Gone are the days of throwing more people at a problem. Even if money is no object, it’s no longer feasible to do every task manually—people just can’t keep up. In the rush to try, human error can lead to misconfigurations that impact security posture, compliance and the customer experience. It means your IT teams aren’t focusing on strategic initiatives and you’re not focused on your core business. Whether it’s automating through emerging technologies enabled by artificial intelligence or handing off repetitive tasks to a business process services provider, you need to make smart decisions about who does what and why.
A new year always brings new opportunities and new challenges. No matter the size of your business or industry, all these technology trends are bound to affect you in some way. Understanding how is the first step, and that’s where a managed IT services provider can help. They’ve already helped other customers navigate the terrain and develop best practices that you can implement to move your business forward and improve the bottom line.
- November 28, 2019
- Catagory Multi-Cloud
Build an effective multi-cloud environment by choosing the right public cloud for the right workload
Choosing the right public cloud is tough enough even when you’re only looking to migrate a single application. Figuring out the right mix for a multi-cloud environment brings with it a much more complex set of considerations.
It doesn’t help matters that there’s a lot more choices. The major providers, including Amazon Web Services (AWS), Microsoft Azure, Google Cloud and Oracle Cloud, are all offering an increasingly diverse set of services. And as the transition to on-demand IT in a multi-cloud environment accelerates, choosing the right public cloud, or multiple ones, can be overwhelming for an IT decision maker.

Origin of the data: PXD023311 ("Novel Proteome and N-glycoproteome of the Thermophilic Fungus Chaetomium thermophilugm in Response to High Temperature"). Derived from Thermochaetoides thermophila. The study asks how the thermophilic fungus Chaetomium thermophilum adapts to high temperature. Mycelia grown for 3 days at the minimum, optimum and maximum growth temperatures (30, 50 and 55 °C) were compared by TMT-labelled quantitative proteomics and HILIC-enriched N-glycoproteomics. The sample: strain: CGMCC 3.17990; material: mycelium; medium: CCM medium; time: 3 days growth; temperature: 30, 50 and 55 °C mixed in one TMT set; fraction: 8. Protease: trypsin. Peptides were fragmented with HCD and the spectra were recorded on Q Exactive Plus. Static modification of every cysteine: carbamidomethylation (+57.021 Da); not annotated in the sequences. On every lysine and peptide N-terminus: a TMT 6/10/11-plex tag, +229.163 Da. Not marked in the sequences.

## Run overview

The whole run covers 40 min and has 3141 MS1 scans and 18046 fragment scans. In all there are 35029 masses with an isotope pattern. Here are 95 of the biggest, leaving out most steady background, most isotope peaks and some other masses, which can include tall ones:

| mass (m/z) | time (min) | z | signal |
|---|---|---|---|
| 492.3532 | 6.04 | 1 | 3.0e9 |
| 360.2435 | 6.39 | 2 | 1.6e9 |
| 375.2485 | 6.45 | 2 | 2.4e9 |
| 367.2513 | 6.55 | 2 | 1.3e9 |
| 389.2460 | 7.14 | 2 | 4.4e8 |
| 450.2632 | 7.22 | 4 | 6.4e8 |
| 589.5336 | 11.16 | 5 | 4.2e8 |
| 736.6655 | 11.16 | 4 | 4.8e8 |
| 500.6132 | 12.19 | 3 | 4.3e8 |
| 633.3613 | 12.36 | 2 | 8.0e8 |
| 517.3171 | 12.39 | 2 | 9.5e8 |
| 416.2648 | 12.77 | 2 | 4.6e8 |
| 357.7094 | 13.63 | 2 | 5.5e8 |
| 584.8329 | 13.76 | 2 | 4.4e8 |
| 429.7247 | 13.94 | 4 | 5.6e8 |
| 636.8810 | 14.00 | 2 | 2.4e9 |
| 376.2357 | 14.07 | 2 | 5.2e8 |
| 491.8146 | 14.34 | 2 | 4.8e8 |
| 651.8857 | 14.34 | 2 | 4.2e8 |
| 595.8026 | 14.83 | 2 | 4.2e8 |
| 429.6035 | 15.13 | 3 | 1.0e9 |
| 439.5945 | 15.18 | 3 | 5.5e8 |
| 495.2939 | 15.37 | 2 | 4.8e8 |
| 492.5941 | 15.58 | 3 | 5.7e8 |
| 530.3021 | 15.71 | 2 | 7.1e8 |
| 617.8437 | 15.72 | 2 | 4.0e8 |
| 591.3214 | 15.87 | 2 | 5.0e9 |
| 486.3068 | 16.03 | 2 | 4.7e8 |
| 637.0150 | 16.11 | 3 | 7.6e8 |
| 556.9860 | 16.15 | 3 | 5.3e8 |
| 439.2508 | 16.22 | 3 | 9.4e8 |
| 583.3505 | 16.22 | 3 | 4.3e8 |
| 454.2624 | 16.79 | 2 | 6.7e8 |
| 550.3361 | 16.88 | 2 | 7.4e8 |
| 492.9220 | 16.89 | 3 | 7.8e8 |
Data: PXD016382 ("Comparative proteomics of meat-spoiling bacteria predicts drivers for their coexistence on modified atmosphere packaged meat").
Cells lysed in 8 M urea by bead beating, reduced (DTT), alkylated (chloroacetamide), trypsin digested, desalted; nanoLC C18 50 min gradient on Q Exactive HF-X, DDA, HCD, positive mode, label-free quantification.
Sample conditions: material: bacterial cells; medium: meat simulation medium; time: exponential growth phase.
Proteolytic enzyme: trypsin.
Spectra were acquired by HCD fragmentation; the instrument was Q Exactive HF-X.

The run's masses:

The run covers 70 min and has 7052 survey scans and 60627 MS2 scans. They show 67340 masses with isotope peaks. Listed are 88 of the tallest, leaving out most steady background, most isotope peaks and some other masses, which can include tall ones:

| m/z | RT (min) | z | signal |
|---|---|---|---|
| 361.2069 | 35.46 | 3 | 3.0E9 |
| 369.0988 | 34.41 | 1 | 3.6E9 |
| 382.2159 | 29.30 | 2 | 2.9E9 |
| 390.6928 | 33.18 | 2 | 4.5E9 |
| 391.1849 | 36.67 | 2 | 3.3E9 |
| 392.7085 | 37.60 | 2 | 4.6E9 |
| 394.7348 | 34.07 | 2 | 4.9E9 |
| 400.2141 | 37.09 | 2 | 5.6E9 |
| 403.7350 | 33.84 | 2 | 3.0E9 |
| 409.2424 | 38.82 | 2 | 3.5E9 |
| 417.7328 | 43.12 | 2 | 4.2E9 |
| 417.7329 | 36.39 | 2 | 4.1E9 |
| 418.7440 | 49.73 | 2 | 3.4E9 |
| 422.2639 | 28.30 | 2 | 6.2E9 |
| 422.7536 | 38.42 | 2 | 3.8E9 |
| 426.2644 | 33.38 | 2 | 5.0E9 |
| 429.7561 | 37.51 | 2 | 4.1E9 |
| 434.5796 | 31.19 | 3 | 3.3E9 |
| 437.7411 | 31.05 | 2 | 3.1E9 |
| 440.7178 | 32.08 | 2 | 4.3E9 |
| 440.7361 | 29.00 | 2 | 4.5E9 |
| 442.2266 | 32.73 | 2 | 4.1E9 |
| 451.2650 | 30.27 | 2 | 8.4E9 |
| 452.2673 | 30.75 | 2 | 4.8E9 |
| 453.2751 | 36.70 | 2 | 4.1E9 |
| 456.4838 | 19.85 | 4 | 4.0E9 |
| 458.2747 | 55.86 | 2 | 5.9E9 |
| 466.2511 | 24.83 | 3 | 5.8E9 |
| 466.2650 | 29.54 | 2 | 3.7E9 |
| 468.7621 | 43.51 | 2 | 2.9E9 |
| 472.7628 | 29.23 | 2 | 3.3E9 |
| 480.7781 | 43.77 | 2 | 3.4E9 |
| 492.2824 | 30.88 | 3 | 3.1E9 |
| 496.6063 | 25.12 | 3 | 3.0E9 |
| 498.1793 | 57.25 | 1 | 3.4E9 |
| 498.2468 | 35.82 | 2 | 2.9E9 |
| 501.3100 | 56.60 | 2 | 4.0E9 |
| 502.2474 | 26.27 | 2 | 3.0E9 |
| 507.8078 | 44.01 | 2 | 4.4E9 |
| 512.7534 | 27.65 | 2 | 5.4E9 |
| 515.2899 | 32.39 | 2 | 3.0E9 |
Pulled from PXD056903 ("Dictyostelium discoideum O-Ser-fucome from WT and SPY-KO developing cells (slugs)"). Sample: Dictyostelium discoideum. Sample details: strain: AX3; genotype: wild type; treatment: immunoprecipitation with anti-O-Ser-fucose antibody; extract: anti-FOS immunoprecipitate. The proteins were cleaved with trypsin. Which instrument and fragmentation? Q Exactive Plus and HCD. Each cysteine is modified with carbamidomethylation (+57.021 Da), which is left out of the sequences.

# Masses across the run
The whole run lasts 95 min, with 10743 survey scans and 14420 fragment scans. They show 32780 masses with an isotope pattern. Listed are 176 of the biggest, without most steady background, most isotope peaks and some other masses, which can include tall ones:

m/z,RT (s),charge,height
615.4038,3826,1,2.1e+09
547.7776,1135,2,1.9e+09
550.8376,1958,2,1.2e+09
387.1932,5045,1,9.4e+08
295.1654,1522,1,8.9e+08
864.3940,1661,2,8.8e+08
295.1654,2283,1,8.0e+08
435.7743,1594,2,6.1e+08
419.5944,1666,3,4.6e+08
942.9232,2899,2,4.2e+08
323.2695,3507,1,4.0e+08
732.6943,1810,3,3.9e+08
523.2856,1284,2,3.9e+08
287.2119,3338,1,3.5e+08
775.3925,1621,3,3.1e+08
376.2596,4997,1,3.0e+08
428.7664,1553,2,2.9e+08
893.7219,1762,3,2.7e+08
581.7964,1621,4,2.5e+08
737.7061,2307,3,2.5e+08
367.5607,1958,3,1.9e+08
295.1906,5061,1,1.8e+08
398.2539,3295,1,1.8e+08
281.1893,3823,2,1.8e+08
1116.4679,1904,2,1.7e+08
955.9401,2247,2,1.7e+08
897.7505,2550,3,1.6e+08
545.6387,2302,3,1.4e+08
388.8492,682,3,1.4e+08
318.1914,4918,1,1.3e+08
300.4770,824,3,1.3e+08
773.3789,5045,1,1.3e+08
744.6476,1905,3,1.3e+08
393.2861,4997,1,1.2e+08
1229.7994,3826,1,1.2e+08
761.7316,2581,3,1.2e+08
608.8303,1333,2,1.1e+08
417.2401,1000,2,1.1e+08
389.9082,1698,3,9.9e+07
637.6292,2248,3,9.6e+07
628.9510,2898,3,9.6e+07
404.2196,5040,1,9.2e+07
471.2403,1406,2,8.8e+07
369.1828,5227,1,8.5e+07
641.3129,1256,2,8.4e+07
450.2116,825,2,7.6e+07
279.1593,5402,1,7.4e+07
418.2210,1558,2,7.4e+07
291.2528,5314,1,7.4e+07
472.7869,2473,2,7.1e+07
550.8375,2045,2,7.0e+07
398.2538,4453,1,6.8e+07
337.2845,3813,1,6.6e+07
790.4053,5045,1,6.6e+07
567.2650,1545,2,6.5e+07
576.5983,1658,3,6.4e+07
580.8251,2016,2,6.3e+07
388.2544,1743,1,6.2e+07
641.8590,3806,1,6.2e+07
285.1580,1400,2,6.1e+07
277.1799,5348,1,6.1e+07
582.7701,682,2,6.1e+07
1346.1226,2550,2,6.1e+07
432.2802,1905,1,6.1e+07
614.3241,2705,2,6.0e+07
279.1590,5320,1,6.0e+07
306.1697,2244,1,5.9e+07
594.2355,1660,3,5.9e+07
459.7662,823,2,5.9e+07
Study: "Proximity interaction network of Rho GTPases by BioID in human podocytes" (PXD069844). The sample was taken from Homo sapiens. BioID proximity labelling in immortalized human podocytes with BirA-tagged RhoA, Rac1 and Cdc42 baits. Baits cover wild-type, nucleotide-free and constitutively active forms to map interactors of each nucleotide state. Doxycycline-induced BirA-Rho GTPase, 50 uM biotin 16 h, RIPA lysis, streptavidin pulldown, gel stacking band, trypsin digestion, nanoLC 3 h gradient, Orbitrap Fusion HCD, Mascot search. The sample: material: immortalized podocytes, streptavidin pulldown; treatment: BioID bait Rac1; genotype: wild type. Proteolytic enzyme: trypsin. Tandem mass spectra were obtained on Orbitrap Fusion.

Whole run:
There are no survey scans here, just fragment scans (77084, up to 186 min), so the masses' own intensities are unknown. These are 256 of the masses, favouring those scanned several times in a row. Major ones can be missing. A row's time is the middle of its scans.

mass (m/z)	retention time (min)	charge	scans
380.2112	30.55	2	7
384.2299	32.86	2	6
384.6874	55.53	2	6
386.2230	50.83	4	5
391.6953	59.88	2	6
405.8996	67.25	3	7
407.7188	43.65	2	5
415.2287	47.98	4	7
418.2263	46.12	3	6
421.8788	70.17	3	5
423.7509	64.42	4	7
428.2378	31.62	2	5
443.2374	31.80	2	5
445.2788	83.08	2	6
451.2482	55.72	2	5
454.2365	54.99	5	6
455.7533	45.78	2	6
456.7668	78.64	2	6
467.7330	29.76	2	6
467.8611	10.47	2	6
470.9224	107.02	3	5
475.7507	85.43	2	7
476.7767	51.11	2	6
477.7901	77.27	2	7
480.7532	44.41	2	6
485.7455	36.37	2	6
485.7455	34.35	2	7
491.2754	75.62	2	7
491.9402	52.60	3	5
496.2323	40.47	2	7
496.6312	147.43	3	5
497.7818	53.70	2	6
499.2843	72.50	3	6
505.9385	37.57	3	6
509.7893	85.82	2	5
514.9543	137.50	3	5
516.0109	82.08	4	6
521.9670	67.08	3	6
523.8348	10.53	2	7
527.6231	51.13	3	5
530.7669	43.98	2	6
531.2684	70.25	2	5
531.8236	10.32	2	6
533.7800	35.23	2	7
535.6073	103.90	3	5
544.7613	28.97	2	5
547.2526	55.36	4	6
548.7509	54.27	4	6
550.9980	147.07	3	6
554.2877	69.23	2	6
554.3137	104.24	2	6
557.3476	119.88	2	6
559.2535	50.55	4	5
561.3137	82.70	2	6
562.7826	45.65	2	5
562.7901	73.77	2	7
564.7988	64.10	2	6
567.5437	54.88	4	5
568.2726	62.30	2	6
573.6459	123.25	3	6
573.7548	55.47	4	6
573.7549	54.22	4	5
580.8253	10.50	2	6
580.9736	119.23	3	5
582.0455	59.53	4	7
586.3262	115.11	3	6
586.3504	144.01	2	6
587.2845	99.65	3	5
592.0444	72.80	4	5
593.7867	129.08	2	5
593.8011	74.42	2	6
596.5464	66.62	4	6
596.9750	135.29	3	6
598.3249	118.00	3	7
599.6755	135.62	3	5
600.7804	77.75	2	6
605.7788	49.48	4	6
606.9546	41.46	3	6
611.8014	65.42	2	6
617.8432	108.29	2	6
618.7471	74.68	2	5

Find balance in multi-cloud
There’s an appealing simplicity about selecting a single cloud platform that will meet all your needs, but a multi-cloud environment means you’re not fully dependent on a single vendor. In the same way there’s value in having a best-of-breed approach to applications to meet specific business needs, so too is there in taking a best-in-class approach to multi-cloud providers.
Choosing the right public cloud should be guided by business requirements and lead to best provider for the task at hand. Some applications and data sets may require especially high transfer speeds, while others prioritize maximize uptime in a Service Level Agreement (SLA). Your multi-cloud environment should ultimately reflect how you need to do business, rather than changing your processes to match how the cloud provider operates.
Improve security and resilience to mitigate risk
Choosing the right public cloud can help you bolster security and your organization’s overall resilience if you can effectively match your requirements as you build out your multi-cloud environment.
When it comes to security, cloud providers can potentially bring a lot to the table. In addition to securing their own infrastructure, they can apply the same capabilities to your mission-critical data. However, a multi-cloud environment still means there’s a shared responsibility for security, so make sure who’s responsible for what.
In addition to shoring up your security, a multi-cloud environment can add resilience through redundant backup and recovery to ensure business continuity when disaster strikes, whether it’s something small and simple such as hardware failure or large-scale natural disaster. By choosing a cloud platform that improves both your security and resilience, you can better manage risk, and a multi-cloud environment means that if one provider runs into problems, you can turn to another to quickly take over.
Choosing the right public cloud adds agility
The ability for one provider to take over from another supports another key benefit of a multi-cloud environment—agility. The whole point of multi-cloud environments is you can mix and match, and any providers you ultimate select should work together seamlessly so you can flexibly invest in each platform based on application and data needs driven by business growth.
Building your own multi-cloud environment can seem overwhelming, but an experienced managed IT services provider can help with choosing the right public cloud for each workload and help you weave different ones together to achieve flexibility and scalability.